CHICAGO — Chicago Food Depository is a powerhouse when it comes to serving a network of more than 400 food pantries, shelters, and soup kitchens in Chicago and Cook County.

The warehouse on the city’s Southwest Side is filled with people working tirelessly to feed the hungry during a pandemic.

It is now a place where finding work is on the menu too.

Jose Rivera grew up on the rough streets of Humboldt Park. He couldn’t be happier to help with the work at the Greater Chicago Food Depository during a pandemic. He isn’t a volunteer. He was brought on staff as the demand at food banks was rapidly growing.

Rivera he was able to land a paid job, when others likely wouldn’t hire him. He was just released from federal prison after spending seven years there on drug charges. Tattoos, prison time and an electronic monitoring device creating challenges he knew he’d have to overcome in the job market.

 “Unfortunately for most of my life I’ve been in and out of prison since the age of 14,” he said. “I needed to change something in life.”

He had a wife and five children he wanted to take care of on the outside.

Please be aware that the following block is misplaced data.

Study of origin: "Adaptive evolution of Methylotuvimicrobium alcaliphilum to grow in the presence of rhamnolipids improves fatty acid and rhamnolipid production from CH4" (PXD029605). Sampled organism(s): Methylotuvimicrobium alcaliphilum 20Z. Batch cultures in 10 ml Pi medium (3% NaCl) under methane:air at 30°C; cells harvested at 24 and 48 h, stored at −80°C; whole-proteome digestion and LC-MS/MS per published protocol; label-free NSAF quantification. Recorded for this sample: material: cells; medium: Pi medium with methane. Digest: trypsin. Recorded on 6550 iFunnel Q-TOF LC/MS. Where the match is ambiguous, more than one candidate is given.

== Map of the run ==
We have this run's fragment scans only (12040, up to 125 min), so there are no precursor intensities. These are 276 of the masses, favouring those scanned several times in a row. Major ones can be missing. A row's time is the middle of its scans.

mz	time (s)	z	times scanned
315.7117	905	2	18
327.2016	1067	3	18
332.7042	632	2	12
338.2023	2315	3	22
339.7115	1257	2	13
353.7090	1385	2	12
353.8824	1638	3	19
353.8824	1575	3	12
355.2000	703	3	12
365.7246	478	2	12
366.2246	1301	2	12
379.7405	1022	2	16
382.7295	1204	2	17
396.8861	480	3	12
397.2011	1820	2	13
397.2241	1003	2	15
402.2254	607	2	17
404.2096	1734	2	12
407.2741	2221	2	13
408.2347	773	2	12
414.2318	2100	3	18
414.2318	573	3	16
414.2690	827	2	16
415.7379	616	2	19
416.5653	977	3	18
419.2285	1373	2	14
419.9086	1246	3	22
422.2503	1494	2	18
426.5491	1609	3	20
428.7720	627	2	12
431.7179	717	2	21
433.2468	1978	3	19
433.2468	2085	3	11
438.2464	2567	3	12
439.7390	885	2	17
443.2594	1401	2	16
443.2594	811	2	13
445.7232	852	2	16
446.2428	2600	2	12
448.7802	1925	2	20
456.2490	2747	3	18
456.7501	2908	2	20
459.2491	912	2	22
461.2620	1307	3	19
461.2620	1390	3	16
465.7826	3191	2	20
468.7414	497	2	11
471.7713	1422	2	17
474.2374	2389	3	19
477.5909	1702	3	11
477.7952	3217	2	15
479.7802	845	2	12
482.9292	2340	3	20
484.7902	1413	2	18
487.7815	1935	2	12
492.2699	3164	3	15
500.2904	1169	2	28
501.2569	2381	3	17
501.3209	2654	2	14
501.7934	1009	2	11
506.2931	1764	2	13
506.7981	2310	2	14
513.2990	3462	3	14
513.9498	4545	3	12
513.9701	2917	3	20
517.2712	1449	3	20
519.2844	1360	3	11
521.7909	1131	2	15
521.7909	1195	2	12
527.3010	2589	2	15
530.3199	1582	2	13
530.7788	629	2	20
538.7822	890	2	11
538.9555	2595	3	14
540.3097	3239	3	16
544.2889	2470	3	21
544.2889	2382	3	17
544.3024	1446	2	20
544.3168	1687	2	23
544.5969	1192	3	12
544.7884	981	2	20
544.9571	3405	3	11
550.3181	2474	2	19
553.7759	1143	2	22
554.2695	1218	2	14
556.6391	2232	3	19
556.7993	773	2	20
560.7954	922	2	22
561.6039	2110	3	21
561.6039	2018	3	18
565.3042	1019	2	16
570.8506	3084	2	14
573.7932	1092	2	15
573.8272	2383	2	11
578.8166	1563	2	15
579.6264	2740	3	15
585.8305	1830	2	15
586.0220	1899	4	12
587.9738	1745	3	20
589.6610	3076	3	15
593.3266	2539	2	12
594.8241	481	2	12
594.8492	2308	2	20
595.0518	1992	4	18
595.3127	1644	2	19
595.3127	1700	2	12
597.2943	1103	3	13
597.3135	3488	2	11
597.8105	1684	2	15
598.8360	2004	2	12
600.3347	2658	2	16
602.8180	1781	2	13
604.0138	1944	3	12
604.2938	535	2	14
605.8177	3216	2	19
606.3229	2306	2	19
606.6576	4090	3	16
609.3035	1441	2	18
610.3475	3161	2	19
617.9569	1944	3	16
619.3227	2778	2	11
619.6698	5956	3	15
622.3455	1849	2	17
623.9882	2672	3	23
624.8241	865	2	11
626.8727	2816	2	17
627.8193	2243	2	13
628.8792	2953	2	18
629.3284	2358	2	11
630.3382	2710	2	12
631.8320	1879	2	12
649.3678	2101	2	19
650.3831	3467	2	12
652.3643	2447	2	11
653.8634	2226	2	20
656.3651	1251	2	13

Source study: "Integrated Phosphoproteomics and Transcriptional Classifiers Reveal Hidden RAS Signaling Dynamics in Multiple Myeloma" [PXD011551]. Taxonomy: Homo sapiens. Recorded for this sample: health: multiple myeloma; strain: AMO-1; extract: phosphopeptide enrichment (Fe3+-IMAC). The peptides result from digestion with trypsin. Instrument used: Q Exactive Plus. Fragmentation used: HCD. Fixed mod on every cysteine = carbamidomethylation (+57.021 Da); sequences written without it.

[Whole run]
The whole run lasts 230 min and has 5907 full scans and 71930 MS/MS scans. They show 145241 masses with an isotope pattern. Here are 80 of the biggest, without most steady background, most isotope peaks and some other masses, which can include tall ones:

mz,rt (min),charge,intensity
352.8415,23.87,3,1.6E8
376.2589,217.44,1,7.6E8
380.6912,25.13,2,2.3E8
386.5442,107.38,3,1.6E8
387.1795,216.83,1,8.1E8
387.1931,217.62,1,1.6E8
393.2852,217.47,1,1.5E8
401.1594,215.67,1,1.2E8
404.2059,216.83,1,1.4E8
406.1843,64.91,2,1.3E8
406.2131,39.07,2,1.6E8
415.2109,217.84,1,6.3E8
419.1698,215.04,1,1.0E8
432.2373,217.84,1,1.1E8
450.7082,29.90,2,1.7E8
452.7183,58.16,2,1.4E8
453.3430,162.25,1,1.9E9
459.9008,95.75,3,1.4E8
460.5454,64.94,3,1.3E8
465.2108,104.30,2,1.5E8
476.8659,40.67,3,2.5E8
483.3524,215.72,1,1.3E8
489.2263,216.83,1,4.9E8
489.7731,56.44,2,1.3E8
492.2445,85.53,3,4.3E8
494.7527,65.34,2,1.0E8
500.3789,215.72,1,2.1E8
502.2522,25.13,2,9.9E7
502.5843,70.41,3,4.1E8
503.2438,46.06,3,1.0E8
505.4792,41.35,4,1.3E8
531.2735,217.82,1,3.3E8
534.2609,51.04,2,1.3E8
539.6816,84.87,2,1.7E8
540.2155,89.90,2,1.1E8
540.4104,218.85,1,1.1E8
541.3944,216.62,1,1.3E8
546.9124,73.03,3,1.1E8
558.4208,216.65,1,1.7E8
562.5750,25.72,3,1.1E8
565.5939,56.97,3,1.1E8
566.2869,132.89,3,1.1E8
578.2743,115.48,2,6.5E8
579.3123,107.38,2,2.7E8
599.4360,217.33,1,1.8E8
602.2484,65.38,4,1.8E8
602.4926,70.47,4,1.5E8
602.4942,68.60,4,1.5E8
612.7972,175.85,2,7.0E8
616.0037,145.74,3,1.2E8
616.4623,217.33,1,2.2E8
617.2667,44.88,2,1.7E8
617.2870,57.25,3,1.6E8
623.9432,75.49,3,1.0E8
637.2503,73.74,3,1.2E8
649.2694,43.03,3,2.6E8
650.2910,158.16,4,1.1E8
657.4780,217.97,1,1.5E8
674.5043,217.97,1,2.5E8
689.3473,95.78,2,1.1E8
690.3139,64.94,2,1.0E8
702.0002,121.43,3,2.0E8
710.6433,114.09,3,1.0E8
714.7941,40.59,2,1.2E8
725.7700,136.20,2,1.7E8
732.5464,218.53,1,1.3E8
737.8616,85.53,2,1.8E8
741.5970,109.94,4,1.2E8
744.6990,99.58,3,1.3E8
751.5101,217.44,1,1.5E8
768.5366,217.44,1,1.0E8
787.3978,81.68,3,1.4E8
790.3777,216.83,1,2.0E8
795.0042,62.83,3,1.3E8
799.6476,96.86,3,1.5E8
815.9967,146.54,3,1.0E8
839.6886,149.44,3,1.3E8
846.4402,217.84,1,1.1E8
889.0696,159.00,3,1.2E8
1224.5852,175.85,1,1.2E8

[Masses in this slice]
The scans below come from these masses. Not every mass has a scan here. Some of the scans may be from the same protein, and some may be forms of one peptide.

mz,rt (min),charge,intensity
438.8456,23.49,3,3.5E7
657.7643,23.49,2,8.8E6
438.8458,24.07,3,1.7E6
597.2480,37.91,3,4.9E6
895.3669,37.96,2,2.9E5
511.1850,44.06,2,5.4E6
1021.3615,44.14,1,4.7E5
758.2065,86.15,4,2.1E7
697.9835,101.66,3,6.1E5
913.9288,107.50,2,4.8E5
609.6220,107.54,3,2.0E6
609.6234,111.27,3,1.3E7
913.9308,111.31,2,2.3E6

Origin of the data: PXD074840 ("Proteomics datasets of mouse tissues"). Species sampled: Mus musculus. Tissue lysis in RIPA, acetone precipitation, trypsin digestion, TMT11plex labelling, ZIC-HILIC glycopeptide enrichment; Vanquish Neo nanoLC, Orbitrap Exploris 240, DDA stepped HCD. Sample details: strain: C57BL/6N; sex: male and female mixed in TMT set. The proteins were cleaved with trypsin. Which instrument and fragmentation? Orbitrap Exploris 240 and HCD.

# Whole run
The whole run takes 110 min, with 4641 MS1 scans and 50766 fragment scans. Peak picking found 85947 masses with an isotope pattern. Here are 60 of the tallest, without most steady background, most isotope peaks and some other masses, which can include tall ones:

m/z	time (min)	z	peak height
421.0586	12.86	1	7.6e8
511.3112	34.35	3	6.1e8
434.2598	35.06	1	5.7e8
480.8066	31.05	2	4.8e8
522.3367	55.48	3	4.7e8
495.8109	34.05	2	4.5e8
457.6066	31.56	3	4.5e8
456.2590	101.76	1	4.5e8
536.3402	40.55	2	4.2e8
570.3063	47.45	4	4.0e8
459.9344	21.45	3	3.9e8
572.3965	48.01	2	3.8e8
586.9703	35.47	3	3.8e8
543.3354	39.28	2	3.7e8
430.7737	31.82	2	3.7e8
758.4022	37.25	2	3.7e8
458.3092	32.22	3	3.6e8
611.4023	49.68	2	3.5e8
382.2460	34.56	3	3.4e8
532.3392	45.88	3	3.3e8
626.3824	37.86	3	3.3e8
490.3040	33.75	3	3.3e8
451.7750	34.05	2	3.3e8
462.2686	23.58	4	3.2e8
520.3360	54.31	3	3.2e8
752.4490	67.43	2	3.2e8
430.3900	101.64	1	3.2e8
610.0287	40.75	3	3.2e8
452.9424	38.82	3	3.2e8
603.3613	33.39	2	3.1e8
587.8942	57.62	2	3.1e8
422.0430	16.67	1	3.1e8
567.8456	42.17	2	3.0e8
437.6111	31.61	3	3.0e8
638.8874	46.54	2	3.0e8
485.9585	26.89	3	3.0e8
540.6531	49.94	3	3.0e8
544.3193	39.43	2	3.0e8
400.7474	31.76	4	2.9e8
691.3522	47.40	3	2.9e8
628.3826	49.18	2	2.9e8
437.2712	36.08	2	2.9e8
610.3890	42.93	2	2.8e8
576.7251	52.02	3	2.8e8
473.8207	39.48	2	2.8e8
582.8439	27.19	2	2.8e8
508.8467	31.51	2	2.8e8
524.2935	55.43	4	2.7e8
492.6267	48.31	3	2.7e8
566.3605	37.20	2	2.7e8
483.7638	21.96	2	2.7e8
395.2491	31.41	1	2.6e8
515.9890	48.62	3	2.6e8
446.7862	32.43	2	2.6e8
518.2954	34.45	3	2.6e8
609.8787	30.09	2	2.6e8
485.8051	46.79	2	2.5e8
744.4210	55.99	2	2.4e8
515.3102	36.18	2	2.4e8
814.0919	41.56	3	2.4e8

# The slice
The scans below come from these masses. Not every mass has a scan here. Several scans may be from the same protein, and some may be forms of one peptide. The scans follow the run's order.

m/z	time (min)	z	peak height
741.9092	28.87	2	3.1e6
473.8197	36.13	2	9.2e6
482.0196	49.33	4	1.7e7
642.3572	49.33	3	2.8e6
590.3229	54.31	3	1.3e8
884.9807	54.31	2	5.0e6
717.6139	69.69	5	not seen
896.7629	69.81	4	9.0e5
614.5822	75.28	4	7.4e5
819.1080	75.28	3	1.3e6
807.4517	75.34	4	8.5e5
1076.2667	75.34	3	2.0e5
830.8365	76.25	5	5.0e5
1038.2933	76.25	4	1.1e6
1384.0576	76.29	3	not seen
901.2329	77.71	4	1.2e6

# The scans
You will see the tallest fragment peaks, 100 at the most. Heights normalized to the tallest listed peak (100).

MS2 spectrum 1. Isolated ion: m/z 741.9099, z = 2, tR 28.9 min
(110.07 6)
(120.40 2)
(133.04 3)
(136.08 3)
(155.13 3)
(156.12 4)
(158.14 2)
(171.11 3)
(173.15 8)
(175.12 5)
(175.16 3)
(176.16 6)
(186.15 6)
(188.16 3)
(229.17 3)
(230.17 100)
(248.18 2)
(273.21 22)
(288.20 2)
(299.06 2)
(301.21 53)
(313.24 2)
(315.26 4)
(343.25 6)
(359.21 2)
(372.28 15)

Four years ago, he found God and set his sights on owning his own trucking company someday. While at a halfway house last spring, Rivera heard about the Greater Chicago Food Depository and the new warehouse and supply chain job training program that was born out of the pandemic.

Malik Kemokai runs the program.

 “If we provide training for meaningful employment, we can support participants to become self-sufficient and end hunger and poverty,” Kemokai said.

And that’s the key. The job training supports the same mission as the food bank. Because in the 268,000 square foot warehouse, when the need for food goes up, so does the need for people to work here. Volunteers are a big help, but the food bank is aware of the vicious cycle that feeds hunger unless something changes.

Rivera is a proud member of the program’s first job training graduating class. He happened to land a job back at the food depository, but others could end up anywhere working a warehouse or supply chain industry job. It starts with a 4 -6 week training program and includes a two week internship somewhere local.

Rivera aced tests, worked hard and enjoyed the challenge as a trainee. He had lots of job offers.

 “Here, they treated me so much like family,” he said. “I declined the other officers and I accepted the job here.”

 “Jose ended up being what we want for all of our participants to be,” Kemokai said.

Rivera is a success to all who work with him and a success in his own mind too.. At 52, this is just the beginning for him. He’s only looking forward.

“As long as I put my work and effort into it, I realized there is nothing in life that I can’t do,” he said.